I need to plan requirements for multiple instances of CiviCRM as a Drupal module.

My goal is to "more or less" know how many sites would I be able to put in a single application server (with dedicated database server) with 4 cores CPU and 16 GB memory.

  • You might get a better answer if you can give some upper and lower bounds and averages around how many contacts each site will have. It'll also depend if you're creating these sites on a single Drupal multi-site, or on multiple sites, and how much traffic you anticipate.
    – Alan Dixon
    Commented May 1, 2017 at 21:19

3 Answers 3


It's tempting to discard this question as being too vague to give an accurate answer to, but capacity planning is a real and difficult challenge.

Is CiviCRM resource intensive? That depends what you compare it with - compared to a static site, yes.

A CiviCRM site with a few users occasionally looking up a contact needs far fewer resources than one with hundreds of users using it all day long for complex reports.

Are your multiple sites likely to have similar workloads? Will the sites be used concurrently? What virtualisation/containerisation are you using? What memory requirements are there besides Civi? What other resources might be contended - like network bandwidth or storage?

You could look at the specs offered by the various CiviCRM hosting providers and see what configurations they have arrived at based on their experience of hosting a large number of mixed sites. If you search this site you will find a few recommendations of 2GB for a VPS.

There are some critical limits, eg if the php memory limit is too low then processes abort, but mostly things "go slow" rather than fail if you try to put "too much" on a server so determining how many sites you can put on your box involves understanding acceptable performance.

In practice, you probably just need to try it and see. Monitor your resource utilisation and perceived performance and see what effect adding another site has.

Alternatively, use a hosting provider and pay them to figure it out :-)

  • Yes to letting someone help you find out - for a larger project - set up a staging/cloned site on a server with specs that you think will work - essentially a prototype. Commented Apr 27, 2017 at 12:50

@Aidan is right - there is no one number for how many sites - not even a 'more or less' number :-)

Some of our projects are on one dedicated server that hosts a couple dozen of them; they are all Drupal (and most with CiviCRM).

Another project though -> it has its own two dedicated servers: one for web and one for the database/mysql!


Are you specs 16 GB RAM and 4 CPU cores for a VPS or the specs of a co-located bare metal server?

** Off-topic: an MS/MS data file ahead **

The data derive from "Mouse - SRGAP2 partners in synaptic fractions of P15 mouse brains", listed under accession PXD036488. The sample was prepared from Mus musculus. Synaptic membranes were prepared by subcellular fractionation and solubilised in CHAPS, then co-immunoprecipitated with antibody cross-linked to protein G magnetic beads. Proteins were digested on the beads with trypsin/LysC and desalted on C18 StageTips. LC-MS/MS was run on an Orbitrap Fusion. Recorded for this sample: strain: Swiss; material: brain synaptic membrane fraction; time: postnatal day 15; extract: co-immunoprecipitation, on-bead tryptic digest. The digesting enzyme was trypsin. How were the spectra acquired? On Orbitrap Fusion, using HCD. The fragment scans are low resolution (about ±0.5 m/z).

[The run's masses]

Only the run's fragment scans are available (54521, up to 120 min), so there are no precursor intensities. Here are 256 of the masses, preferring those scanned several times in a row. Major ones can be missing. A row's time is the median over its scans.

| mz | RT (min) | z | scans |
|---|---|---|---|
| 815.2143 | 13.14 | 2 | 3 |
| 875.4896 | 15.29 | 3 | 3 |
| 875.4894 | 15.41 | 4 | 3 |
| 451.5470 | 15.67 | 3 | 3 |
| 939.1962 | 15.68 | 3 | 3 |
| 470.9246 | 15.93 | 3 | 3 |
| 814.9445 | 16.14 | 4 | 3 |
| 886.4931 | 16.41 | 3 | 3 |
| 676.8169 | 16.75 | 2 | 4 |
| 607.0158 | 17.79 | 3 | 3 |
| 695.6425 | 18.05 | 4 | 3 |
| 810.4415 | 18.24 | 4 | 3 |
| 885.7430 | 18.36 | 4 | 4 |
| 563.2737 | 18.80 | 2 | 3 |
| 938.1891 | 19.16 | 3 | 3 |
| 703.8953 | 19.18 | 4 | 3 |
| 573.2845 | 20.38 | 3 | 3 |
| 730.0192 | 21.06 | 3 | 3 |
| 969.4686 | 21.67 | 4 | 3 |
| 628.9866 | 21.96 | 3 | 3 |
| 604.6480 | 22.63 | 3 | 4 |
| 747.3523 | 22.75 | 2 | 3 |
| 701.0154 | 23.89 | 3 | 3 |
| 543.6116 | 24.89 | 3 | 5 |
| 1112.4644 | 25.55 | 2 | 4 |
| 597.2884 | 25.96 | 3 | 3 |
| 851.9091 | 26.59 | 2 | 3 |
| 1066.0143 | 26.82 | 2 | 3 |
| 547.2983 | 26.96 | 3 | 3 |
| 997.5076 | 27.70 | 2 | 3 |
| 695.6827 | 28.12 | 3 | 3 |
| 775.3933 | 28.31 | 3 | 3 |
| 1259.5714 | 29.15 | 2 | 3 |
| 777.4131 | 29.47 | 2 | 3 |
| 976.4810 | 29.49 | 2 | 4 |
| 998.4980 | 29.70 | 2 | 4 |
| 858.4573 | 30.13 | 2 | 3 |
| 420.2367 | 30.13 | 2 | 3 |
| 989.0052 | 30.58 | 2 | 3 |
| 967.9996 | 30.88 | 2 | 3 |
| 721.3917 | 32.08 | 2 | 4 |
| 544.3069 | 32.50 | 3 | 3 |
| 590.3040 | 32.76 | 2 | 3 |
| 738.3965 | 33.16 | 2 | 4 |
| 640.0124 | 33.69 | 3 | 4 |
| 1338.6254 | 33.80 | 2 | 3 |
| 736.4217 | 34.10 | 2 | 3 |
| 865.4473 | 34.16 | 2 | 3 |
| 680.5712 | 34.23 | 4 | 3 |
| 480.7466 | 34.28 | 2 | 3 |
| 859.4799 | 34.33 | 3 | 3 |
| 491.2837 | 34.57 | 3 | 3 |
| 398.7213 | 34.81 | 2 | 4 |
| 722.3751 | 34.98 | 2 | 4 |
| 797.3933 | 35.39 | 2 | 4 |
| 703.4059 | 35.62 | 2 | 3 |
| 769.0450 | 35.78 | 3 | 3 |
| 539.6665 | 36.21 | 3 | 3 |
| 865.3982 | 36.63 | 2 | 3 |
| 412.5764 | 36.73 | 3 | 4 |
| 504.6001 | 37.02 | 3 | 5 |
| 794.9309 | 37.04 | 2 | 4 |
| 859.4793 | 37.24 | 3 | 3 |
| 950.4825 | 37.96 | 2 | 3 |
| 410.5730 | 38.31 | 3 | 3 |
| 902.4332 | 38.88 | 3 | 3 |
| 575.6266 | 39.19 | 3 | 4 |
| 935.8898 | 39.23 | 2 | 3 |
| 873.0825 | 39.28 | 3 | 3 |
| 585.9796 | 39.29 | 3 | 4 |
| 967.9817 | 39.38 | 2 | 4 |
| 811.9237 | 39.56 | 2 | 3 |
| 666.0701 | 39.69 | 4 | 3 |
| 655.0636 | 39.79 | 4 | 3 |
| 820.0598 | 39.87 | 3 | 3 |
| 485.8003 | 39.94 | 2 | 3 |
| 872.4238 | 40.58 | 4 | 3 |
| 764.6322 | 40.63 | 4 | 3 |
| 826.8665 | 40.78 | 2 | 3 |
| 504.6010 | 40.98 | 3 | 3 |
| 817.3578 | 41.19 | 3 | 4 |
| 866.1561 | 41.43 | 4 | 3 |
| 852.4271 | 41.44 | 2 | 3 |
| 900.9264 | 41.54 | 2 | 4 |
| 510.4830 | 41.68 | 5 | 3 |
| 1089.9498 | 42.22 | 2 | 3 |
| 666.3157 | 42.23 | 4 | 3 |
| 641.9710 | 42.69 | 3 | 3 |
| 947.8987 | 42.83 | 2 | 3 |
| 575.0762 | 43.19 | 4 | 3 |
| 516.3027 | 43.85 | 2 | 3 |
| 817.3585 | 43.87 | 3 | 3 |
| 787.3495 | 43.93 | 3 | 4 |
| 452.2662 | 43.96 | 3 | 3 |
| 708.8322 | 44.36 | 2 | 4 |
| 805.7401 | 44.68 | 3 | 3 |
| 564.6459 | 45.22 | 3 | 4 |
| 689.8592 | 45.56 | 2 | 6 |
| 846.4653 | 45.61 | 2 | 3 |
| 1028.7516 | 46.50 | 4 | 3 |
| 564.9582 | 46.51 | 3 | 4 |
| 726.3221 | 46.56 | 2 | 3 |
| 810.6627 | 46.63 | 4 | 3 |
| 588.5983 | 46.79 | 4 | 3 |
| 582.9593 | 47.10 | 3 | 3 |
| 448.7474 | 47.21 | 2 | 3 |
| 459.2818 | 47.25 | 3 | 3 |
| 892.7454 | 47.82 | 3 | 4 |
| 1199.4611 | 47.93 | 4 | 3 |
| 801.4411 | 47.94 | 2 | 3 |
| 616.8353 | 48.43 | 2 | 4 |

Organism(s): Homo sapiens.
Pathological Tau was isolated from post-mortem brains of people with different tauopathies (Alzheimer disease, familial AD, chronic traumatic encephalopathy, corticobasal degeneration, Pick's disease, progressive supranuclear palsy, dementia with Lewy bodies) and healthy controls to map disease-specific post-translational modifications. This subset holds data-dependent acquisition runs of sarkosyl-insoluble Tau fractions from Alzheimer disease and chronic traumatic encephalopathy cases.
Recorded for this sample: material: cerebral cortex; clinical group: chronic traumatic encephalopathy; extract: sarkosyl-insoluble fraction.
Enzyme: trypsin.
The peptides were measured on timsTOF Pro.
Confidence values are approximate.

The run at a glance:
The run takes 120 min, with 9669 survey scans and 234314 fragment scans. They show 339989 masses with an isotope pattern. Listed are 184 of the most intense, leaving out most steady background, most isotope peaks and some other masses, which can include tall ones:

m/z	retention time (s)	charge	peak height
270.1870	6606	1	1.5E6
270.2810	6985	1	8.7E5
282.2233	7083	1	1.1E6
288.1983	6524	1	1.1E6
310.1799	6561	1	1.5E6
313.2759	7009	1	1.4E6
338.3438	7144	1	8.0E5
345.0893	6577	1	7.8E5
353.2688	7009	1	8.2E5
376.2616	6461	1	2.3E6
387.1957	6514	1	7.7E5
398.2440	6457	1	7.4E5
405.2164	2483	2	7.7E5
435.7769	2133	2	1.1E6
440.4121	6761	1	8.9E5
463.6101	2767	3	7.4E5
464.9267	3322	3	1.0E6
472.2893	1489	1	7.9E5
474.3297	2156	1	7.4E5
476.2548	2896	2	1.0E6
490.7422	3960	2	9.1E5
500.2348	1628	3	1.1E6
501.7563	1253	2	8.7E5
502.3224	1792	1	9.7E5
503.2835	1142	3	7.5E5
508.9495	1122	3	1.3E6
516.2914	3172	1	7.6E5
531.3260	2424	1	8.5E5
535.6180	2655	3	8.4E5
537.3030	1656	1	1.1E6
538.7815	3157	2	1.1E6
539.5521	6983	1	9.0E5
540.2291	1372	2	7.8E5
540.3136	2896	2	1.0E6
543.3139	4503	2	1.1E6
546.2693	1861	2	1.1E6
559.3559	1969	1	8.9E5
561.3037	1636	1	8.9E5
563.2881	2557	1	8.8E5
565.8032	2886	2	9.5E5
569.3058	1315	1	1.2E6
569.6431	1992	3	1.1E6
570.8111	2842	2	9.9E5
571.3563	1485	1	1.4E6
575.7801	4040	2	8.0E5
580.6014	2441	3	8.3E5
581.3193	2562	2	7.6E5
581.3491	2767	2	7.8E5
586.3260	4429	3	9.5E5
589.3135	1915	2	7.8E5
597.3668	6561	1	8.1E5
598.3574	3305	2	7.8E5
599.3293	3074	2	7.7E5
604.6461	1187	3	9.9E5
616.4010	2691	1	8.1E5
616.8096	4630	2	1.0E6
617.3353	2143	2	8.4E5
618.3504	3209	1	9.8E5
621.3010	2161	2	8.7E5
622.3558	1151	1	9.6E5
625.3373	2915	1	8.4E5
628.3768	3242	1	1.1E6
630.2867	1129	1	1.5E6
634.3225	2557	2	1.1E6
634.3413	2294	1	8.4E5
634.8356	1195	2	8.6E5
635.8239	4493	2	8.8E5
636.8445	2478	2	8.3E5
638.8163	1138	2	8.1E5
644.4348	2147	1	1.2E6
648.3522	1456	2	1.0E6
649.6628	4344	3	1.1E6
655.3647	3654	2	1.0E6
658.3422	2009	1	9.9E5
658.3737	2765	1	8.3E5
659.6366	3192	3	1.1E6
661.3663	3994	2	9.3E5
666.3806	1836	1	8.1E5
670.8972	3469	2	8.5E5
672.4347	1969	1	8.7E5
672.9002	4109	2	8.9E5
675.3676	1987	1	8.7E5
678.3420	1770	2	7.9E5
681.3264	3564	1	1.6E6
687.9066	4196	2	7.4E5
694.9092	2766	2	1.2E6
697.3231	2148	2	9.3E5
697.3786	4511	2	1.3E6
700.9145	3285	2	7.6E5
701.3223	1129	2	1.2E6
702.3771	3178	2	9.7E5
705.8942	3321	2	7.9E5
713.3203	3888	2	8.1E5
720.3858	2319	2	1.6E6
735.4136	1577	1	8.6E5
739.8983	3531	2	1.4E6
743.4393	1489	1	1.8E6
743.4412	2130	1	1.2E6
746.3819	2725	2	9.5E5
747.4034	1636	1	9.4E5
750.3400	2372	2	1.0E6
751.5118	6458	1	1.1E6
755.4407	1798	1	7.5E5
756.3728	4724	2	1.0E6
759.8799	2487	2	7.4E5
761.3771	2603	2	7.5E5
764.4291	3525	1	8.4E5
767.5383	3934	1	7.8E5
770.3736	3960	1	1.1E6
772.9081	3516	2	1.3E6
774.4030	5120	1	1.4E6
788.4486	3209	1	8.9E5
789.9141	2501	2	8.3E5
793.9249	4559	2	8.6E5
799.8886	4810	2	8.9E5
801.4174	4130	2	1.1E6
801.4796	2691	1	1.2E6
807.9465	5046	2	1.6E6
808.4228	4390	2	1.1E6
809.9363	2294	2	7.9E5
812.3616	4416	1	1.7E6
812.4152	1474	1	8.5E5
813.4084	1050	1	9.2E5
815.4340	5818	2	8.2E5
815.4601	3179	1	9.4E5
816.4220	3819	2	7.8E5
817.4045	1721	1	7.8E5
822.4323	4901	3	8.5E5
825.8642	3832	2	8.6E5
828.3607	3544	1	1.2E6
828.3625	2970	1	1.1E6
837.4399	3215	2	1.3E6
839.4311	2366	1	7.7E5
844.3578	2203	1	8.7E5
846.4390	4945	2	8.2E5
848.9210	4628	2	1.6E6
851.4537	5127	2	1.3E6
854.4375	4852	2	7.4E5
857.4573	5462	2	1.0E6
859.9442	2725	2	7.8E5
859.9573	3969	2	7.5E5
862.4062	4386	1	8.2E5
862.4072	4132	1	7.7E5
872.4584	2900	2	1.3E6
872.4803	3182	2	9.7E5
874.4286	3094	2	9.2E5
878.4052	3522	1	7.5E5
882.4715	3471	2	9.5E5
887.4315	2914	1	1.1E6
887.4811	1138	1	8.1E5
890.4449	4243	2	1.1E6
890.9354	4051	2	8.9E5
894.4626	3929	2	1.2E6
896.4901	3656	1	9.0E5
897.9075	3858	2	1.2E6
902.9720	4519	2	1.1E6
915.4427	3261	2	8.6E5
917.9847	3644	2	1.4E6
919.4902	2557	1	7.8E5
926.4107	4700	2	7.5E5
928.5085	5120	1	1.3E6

Expect about 20 to 30% performance degradation if you go with a VPS, and if you have a choice in VPS virtualization technology, opt for KVM (e.g. Linode) over XEN (AWS), you'll get faster disk I/O for usually less cost and the same stability.

Are you planning on creating a VMs (e.g. KVMs) for each of the sites or putting all sites on the same bare metal server?

See the first question, if you're already using a VPS, it's not recommended to run a Virtualization stack inside an already virtualized VPS, but if you're getting a bare metal server, I would highly recommend using a virtualization layer to ease the management, e.g. you might want to reboot only one site, but keep all others online, that's impossible to do if you put them all without virtualization on the same bare metal server. Similar issues hold true if you needed some special PHP version or hold back one site that falls behind e.g. still uses Drupal 6 while the rest of them are already on Drupal 7 as the CMS.

What do mean by dedicated database server, are you using an external service like Amazon RDS as a dedicated database backend, or do you plan to host the database on an entirely separate server while the webserver is the machine for which you've provided the specs, or do you plan to virtualize the database server as dedicated VM inside the bare metal host?

A good rule of thumb is for a fairly average CiviCRM database of about 40k records with 5 staff members needing backend access, a 2GB RAM allocation is quite sufficient per site which can include both the webserver and database server inside the same VM if the disk has fast I/O (e.g. SSD drive.) When virtualizing the database server as a separate dedicated database VM, think about allocating at least 1 GB per about 50k records for each instance of CiviCRM, and about 1.5 GB as the base minimum for each web front-end VM.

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